In 1978, George Romero released his classic film Dawn of the Dead beginning our cultural fascination with all things zombie. Since then, there have been hundreds of pieces of zombie fiction created spanning every medium—films, books, comics, video games, even zombie themed races. One of the highest rated television shows on cable is The Walking Dead. Max Brook’s seminal book, World War Z is now a multi-million dollar blockbuster movie. In 2011, the CDC named their disaster readiness manual “Preparedness 101: Zombie Apocalypse.” Our culture has been bitten and we’re consuming everything related to zombies.
I read World War Z while I was in grad school and I created a high school Social Studies unit plan based on excerpts from the book. The idea for each lesson was to take a story from the book, examine the social commentary, and then apply these lessons to what the student observed in our society—assessing how truthful the commentary seemed to be. Perhaps zombies have grown so popular, because good zombie fiction is rife with social commentary. It reveals something about us that’s scarier than the monsters.
There has been a recent trend in apocalyptic films where the collapse of society is caused by something other than human means. Disasters like this remove all human responsibility from the collapse of society. If humanity isn’t responsible for its own collapse then all we can do is react to whatever disaster we are facing together, unified. If movies like Dr. Strangelove and Fail-Safe are a warning against the violent nature of humanity (specifically a nuclear-armed humanity), then movies like Armageddon and 2012 are a warning against the violent nature of nature itself. The zombie apocalypse is so compelling—and terrifying—because zombies act like a virulent disease that is practically unstoppable, they’re beyond our control. They are simply mindless creatures whose only purpose is to consume.
If a zombie is simply a mindless creature, then killing them becomes easy to rationalize. They are undead and therefore do not deserve any sympathy. We are able to give into our most violent fantasies without any moral qualms. Video games like Call of Duty: Zombies and Left 4 Dead are so popular because players are able to blast away at hordes of enemies without worrying about a convoluted system of right or wrong. We are able to act without remorse and without accountability. Survival becomes the only option and everything else falls by the way side.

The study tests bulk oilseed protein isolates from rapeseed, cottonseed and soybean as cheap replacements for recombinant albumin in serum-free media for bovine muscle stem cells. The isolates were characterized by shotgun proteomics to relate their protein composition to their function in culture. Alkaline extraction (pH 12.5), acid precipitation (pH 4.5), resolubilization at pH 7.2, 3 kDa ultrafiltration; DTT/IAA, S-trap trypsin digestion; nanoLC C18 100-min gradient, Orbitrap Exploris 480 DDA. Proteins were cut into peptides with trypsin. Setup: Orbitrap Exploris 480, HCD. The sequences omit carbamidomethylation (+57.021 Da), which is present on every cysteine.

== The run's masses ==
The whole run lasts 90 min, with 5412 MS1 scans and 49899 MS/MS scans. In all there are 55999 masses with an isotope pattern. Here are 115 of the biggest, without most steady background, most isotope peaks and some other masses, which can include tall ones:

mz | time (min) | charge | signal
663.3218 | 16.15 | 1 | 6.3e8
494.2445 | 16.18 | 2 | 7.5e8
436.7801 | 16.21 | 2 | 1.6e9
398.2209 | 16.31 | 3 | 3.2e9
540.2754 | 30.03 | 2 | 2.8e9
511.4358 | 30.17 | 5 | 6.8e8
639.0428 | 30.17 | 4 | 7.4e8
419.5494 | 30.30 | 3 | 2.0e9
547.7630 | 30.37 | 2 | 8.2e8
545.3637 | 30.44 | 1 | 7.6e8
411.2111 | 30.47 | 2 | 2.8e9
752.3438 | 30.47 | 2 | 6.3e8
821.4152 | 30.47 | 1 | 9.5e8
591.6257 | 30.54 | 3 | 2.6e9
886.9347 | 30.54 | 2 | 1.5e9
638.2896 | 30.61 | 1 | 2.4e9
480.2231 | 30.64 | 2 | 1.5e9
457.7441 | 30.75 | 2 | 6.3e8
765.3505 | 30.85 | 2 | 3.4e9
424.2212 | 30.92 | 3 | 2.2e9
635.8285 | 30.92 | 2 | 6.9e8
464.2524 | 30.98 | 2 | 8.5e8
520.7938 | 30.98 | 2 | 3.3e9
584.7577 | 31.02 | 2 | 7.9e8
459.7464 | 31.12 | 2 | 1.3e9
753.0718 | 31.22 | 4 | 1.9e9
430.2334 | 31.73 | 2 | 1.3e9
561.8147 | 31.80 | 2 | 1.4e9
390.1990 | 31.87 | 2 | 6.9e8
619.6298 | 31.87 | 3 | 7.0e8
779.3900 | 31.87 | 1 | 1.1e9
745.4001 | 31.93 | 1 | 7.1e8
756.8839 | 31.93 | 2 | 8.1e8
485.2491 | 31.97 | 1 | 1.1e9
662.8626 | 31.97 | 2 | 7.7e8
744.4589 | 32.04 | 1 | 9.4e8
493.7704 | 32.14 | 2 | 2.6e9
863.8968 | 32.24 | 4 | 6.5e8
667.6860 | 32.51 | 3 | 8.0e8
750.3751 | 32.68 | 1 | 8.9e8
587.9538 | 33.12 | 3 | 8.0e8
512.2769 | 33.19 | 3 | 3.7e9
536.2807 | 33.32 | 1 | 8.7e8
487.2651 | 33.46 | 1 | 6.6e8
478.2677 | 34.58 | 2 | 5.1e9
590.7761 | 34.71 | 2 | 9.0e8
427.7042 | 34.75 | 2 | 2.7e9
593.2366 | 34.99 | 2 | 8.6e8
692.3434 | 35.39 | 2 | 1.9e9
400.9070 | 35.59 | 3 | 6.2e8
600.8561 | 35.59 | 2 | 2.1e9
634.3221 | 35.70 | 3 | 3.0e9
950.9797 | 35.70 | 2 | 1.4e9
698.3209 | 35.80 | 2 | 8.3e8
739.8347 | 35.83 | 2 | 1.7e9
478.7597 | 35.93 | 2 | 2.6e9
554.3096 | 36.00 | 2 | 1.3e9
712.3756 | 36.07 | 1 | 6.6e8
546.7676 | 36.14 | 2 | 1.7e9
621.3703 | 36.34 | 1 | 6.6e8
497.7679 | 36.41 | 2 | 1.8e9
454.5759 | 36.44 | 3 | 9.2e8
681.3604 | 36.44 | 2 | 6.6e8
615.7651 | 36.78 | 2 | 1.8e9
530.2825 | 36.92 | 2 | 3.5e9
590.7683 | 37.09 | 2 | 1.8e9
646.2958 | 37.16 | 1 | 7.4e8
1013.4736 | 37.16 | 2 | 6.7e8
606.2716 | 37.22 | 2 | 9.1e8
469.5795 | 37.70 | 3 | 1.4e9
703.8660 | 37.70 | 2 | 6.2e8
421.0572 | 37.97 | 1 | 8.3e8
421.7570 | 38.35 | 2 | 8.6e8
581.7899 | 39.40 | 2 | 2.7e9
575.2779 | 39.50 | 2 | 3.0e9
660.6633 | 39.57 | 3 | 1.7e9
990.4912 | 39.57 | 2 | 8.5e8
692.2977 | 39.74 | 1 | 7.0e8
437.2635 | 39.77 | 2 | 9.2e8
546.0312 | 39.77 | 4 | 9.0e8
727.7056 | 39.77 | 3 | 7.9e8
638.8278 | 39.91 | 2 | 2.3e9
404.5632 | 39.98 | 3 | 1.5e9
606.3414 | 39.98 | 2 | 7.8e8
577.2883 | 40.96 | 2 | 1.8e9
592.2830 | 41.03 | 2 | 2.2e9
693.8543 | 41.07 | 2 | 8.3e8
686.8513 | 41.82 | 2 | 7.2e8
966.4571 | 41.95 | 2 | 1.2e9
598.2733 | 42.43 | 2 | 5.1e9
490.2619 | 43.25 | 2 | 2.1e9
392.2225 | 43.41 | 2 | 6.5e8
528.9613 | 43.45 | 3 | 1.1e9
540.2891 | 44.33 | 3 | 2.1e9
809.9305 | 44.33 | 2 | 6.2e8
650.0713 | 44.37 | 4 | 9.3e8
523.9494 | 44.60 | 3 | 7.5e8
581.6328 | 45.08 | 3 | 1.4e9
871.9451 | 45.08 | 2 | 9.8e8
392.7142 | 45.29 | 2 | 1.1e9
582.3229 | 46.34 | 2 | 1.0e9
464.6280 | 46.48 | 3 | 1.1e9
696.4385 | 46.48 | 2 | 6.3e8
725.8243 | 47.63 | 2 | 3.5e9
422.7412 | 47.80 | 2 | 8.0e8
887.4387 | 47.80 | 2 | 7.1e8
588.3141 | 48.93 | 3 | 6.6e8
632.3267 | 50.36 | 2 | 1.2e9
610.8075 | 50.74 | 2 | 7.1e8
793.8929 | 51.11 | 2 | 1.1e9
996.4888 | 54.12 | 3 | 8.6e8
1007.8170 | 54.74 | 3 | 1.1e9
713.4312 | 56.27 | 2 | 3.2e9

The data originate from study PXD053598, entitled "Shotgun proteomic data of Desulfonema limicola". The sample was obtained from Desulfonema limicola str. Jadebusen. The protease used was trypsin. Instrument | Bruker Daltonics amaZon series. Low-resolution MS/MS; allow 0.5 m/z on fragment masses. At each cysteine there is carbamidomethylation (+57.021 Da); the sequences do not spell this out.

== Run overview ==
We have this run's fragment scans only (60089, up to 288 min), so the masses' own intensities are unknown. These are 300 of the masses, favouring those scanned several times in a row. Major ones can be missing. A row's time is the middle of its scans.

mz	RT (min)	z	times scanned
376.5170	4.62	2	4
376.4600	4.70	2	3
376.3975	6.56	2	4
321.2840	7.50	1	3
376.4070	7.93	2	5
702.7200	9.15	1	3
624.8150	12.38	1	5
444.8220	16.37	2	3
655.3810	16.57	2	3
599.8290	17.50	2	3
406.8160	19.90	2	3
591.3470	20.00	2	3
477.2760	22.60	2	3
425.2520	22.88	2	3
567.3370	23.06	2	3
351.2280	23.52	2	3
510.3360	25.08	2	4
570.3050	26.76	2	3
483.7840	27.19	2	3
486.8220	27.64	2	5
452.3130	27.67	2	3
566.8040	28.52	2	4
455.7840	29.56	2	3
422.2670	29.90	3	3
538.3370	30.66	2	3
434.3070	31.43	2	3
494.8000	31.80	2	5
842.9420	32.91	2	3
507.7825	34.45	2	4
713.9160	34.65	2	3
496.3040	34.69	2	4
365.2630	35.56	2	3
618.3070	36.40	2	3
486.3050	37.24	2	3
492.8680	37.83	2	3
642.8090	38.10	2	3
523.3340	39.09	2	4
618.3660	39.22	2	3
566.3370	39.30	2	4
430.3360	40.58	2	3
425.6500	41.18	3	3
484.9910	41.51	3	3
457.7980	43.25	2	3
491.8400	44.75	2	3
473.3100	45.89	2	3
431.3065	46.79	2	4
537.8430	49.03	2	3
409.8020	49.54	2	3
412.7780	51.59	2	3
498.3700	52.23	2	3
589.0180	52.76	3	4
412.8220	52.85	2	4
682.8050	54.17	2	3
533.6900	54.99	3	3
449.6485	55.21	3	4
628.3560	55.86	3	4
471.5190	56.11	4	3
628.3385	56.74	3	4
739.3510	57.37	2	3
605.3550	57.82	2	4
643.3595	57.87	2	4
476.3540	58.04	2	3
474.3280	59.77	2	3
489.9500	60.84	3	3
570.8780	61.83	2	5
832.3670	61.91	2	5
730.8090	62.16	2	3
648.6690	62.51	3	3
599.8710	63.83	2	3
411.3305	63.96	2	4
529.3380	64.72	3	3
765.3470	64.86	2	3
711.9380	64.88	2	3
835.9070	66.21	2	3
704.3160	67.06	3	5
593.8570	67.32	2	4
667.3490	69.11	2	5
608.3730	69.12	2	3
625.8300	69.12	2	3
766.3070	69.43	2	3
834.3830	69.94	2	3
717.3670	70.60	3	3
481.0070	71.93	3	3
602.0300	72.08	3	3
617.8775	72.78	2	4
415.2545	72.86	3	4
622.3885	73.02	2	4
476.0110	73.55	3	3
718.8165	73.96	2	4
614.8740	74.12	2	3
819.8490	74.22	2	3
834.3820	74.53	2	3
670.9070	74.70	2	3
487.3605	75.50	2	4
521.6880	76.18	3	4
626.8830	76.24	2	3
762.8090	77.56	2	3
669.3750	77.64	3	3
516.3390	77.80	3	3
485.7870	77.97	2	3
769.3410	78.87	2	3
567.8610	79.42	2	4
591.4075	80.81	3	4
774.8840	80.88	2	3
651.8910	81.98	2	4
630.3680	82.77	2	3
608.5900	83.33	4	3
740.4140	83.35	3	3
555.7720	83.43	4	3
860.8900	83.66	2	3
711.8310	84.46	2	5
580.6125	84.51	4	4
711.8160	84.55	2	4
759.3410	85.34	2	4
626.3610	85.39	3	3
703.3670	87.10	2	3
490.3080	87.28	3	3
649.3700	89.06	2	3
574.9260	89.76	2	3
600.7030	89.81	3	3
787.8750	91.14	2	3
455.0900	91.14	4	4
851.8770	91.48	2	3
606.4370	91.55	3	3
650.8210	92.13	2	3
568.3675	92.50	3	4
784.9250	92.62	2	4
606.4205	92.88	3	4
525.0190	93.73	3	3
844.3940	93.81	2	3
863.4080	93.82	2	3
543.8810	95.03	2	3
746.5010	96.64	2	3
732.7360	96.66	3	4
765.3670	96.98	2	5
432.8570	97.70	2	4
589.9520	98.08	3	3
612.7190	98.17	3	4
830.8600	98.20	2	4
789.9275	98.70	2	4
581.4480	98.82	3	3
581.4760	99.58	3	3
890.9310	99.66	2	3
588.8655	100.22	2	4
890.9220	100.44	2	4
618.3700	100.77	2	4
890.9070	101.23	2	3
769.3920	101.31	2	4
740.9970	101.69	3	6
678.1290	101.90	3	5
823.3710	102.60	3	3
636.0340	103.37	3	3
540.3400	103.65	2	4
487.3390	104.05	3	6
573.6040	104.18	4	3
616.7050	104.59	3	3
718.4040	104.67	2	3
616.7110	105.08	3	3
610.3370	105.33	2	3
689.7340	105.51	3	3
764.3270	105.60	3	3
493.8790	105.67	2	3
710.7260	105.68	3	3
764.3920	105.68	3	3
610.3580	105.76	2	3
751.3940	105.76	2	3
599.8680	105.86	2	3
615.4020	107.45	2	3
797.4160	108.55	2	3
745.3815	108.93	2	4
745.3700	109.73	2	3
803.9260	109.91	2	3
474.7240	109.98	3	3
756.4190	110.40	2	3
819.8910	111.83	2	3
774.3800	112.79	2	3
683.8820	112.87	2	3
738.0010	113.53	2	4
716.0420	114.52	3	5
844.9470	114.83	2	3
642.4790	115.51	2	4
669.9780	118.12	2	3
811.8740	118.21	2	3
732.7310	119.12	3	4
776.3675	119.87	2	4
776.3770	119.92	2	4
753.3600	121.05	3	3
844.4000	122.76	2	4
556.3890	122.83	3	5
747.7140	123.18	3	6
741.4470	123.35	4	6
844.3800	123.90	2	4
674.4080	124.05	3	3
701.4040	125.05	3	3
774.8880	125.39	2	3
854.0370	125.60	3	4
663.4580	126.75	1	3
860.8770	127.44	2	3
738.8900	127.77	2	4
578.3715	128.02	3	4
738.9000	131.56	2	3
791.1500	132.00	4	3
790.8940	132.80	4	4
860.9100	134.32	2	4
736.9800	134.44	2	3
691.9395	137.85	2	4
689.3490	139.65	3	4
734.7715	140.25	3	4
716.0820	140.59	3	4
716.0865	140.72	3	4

Survival is another hallmark of the zombie apocalypse, a small band of non-infected humans fighting against the raging horde of monsters. This is where zombie fiction gets super post-modern. Zombies can be used as a metaphor for pop consumer culture, the image of zombies ambling through a mall is poignant here. In order to stand out from the crowd—from the horde—you must be unique. And what better way to stand out against the undead than to be alive. Zombie fiction heightens our individuality and celebrates those who are able to stay alive amidst the relentless threat of homogeneity. To be truly alive, you must live apart from everyone else who is dead as an exceptional example of humanity.
The zombie also reveals our deep desire to conquer death. They break the natural boundaries that limit us to a finite existence. I believe we are drawn to the supernatural because of the deeply mysterious nature of the miraculous. So often we react with fear towards the unknown. The supernatural challenges us to accept the unknown, to be content without the unknowable. By conquering death, we elevate zombies to God’s level and release our own longing for Godly power.
Why do you think zombies are so popular? Is it the loss of control that relieves us from our societal responsibility? Or is it their supernatural state that overthrows the natural order? Whatever it is, we’ve created something that exposes our deepest societal fears. Zombies reflect what is best in us and worst. I find it fascinating that we have latched onto these fears and have created a monster that speaks to all of them.